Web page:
Hot Tips: Floor Construction

Dance Floors vs. Sports Floors

The athlete stutter steps and dribbles from baseline to baseline usually protected by cushioned footwear. The dancer jumps and turns from stage right to stage left often barefoot or wearing soft dance shoes. The movements and performers are different, shouldn’t the floors be different too?

While it might seem logical that a well-designed sports floor will suit the needs of elite, athletic dancers there are several factors that should be considered when specifying a dance floor.

Construction of a sprung subfloor for a sports floor is typically firm with a high degree of energy return, ideal for ball bounce and athletes wearing cushioned footwear — a luxury barred to most dancers. Dancers prefer a sprung subfloor with a combination of shock absorption and energy return that will ease pressure on their joints and cushion landings.

After deciding on a subfloor, the next thing to consider is performance surface. Here the top priority for dancers is slip resistance to protect against slips and falls. Although athletes share those same risks, they need a surface that doesn’t block movements and are again usually protected by footwear.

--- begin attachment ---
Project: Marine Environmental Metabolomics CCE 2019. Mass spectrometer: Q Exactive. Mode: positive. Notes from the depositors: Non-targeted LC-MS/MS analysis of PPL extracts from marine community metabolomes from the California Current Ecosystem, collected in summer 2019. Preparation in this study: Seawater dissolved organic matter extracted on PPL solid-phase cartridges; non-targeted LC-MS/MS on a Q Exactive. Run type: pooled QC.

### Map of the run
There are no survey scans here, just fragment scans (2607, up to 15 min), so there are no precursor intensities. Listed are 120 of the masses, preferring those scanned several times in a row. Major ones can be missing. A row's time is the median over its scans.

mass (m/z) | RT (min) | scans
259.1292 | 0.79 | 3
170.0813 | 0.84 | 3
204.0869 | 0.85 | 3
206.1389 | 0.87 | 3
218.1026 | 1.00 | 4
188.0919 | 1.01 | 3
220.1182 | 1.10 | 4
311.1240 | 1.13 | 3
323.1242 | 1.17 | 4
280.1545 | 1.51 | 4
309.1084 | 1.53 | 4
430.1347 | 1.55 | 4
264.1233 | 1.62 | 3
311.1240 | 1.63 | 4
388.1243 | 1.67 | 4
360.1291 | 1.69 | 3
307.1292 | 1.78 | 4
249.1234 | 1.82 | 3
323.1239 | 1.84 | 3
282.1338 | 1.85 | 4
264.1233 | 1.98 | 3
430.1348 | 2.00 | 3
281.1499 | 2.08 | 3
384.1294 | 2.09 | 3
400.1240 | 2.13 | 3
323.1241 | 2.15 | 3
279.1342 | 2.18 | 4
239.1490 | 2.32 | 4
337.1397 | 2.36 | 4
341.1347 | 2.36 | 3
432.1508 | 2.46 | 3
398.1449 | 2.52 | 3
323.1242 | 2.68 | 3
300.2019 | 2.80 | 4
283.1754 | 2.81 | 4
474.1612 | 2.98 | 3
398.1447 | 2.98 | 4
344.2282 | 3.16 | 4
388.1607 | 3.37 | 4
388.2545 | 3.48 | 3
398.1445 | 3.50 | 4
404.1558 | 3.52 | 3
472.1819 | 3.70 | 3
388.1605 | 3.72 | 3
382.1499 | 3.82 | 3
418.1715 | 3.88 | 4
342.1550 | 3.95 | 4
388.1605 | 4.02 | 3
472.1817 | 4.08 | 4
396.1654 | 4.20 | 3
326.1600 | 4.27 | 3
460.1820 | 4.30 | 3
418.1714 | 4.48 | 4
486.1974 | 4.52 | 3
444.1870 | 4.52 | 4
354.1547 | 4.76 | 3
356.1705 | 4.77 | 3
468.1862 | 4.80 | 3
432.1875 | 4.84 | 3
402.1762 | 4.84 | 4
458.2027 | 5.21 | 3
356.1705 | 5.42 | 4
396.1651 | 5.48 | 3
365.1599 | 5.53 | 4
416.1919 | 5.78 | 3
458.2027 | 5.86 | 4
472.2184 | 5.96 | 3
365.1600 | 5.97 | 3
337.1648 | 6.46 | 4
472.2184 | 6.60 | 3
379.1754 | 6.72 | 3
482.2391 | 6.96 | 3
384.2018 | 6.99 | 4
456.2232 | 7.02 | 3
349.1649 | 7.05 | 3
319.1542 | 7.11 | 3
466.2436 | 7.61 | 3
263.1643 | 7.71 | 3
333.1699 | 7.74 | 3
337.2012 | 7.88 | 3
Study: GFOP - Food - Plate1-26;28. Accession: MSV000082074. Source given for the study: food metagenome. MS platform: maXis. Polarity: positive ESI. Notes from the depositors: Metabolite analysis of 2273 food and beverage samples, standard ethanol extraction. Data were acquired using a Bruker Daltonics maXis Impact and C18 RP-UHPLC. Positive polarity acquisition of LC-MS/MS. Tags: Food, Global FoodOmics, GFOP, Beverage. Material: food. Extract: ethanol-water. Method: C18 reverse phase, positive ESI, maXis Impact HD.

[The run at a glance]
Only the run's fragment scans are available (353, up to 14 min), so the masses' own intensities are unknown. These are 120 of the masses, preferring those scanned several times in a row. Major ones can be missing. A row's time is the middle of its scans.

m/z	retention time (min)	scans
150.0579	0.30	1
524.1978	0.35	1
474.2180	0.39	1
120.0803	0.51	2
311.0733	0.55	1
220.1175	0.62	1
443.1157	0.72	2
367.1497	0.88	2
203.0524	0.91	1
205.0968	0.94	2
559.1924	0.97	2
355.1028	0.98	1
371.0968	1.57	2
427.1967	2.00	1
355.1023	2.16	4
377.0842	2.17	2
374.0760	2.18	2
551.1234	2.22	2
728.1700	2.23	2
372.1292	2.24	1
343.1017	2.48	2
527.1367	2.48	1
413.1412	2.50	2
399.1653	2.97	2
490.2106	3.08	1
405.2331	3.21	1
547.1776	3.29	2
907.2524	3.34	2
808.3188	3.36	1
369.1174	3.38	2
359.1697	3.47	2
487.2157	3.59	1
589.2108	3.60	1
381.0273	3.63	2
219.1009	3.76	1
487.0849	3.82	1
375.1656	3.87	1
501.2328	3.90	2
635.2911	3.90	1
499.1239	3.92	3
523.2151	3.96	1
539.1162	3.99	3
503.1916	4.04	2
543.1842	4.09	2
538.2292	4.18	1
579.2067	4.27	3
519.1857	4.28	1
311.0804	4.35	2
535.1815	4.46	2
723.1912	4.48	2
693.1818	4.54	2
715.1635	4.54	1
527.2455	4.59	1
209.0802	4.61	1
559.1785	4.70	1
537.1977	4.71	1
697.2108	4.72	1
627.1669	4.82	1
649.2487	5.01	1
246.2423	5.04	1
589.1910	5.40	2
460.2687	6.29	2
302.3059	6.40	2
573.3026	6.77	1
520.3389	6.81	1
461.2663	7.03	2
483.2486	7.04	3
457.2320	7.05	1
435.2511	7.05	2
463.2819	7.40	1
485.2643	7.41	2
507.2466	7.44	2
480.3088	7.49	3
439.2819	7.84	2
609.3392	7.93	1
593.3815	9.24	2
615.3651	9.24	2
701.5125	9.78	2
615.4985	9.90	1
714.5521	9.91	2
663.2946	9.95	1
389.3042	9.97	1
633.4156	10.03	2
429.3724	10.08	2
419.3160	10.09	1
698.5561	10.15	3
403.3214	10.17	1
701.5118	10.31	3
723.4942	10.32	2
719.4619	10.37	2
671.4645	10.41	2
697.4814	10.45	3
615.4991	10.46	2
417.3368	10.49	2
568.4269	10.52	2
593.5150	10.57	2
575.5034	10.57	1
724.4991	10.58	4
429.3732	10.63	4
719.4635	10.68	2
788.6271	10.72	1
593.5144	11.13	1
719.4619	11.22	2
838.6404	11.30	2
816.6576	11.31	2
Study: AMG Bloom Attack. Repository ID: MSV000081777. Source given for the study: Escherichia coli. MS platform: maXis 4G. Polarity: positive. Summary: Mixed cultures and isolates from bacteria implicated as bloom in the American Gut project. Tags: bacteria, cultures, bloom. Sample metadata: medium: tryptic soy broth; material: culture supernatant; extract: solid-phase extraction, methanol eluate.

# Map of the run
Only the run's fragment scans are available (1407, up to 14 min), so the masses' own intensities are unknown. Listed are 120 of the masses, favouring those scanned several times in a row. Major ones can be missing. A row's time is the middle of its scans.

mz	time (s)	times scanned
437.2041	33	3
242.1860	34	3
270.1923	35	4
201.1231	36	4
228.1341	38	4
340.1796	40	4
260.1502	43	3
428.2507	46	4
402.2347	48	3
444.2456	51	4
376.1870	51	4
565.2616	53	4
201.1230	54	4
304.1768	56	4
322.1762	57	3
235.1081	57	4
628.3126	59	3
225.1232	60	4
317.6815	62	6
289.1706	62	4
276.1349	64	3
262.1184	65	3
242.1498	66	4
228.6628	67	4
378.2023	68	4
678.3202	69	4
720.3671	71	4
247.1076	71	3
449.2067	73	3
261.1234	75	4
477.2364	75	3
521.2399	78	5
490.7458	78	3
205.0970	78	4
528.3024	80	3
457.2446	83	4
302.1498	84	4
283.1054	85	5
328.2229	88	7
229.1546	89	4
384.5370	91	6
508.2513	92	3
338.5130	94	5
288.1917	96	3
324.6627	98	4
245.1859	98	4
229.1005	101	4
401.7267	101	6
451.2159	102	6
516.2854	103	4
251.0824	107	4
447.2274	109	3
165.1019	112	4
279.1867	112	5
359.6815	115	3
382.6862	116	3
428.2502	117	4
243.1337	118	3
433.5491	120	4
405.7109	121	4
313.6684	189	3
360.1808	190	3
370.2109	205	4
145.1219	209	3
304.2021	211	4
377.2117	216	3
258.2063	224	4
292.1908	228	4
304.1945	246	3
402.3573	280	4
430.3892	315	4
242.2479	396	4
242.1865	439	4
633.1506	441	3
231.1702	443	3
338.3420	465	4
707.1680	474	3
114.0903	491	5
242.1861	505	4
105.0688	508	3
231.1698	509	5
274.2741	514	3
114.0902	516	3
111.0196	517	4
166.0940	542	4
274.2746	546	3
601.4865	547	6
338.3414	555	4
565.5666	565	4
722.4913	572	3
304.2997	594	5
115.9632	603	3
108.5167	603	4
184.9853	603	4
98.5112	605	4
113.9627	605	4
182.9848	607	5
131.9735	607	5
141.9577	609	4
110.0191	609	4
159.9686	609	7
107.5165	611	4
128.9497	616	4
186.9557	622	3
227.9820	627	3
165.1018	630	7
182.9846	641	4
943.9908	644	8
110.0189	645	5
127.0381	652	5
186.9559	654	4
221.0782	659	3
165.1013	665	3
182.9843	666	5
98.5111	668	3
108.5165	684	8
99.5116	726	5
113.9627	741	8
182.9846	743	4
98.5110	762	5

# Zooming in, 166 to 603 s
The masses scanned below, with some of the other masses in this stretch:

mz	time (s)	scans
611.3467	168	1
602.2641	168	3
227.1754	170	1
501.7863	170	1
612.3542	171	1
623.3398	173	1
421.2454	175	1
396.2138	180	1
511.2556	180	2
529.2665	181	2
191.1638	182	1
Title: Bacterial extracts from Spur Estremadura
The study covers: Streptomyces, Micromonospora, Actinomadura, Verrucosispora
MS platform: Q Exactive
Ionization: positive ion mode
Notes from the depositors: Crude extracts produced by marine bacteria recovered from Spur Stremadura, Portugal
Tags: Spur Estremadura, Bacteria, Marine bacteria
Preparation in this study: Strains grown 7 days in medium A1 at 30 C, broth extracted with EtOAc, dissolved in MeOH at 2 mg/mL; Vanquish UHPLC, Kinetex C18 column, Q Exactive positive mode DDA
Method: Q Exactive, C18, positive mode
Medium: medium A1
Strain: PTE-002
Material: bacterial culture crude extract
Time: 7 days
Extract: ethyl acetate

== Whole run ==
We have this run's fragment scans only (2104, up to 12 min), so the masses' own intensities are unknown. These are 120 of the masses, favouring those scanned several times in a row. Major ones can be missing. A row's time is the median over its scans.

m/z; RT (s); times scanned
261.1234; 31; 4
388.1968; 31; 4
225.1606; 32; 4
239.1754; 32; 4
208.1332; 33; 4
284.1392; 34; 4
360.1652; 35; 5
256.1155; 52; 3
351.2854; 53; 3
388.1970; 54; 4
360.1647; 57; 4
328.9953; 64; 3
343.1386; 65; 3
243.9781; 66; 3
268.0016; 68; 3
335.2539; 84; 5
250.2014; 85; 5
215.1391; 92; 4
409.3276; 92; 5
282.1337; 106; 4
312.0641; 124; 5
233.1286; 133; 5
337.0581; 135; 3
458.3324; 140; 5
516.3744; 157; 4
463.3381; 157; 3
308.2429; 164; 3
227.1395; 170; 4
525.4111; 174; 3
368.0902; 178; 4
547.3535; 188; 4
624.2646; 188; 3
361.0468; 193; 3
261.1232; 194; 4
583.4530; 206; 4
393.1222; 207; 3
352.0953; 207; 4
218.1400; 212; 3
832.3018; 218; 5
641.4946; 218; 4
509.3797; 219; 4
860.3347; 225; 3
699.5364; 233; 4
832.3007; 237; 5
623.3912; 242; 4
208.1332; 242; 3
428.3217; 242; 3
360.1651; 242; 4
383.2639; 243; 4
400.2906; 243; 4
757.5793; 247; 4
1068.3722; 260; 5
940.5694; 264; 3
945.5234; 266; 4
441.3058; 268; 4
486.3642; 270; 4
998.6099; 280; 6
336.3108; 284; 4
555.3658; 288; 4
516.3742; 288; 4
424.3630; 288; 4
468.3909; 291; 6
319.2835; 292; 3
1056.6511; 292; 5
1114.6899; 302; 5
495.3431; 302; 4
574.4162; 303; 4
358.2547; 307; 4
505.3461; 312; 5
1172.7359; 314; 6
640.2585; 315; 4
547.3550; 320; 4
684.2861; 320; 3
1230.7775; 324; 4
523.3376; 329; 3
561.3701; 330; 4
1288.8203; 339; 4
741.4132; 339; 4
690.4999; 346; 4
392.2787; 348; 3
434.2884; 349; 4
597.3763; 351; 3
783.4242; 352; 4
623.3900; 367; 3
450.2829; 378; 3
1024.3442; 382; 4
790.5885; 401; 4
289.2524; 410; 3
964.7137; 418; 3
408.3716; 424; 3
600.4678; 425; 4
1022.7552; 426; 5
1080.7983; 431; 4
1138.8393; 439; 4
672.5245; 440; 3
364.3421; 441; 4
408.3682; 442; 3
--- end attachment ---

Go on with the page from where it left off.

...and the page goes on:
To ensure you select the correct floor for your school, start by answering the following questions: What types of dance will primarily be performed? Will the floor be in a multipurpose or theatre facility? Is the subfloor — concrete, wood, sprung? Is the floor to be permanent or portable? Are the ceilings high enough?

Dancers spend significant hours practicing and performing, whether in a studio or on stage, that is their classroom. Choosing the right floor for your dance or performing arts program will instill confidence, creativity and protection for all students.

This article originally appeared in the March 2016 issue of School Planning & Management.

About the Author

Christine Ott is marketing director for Harlequin Floors.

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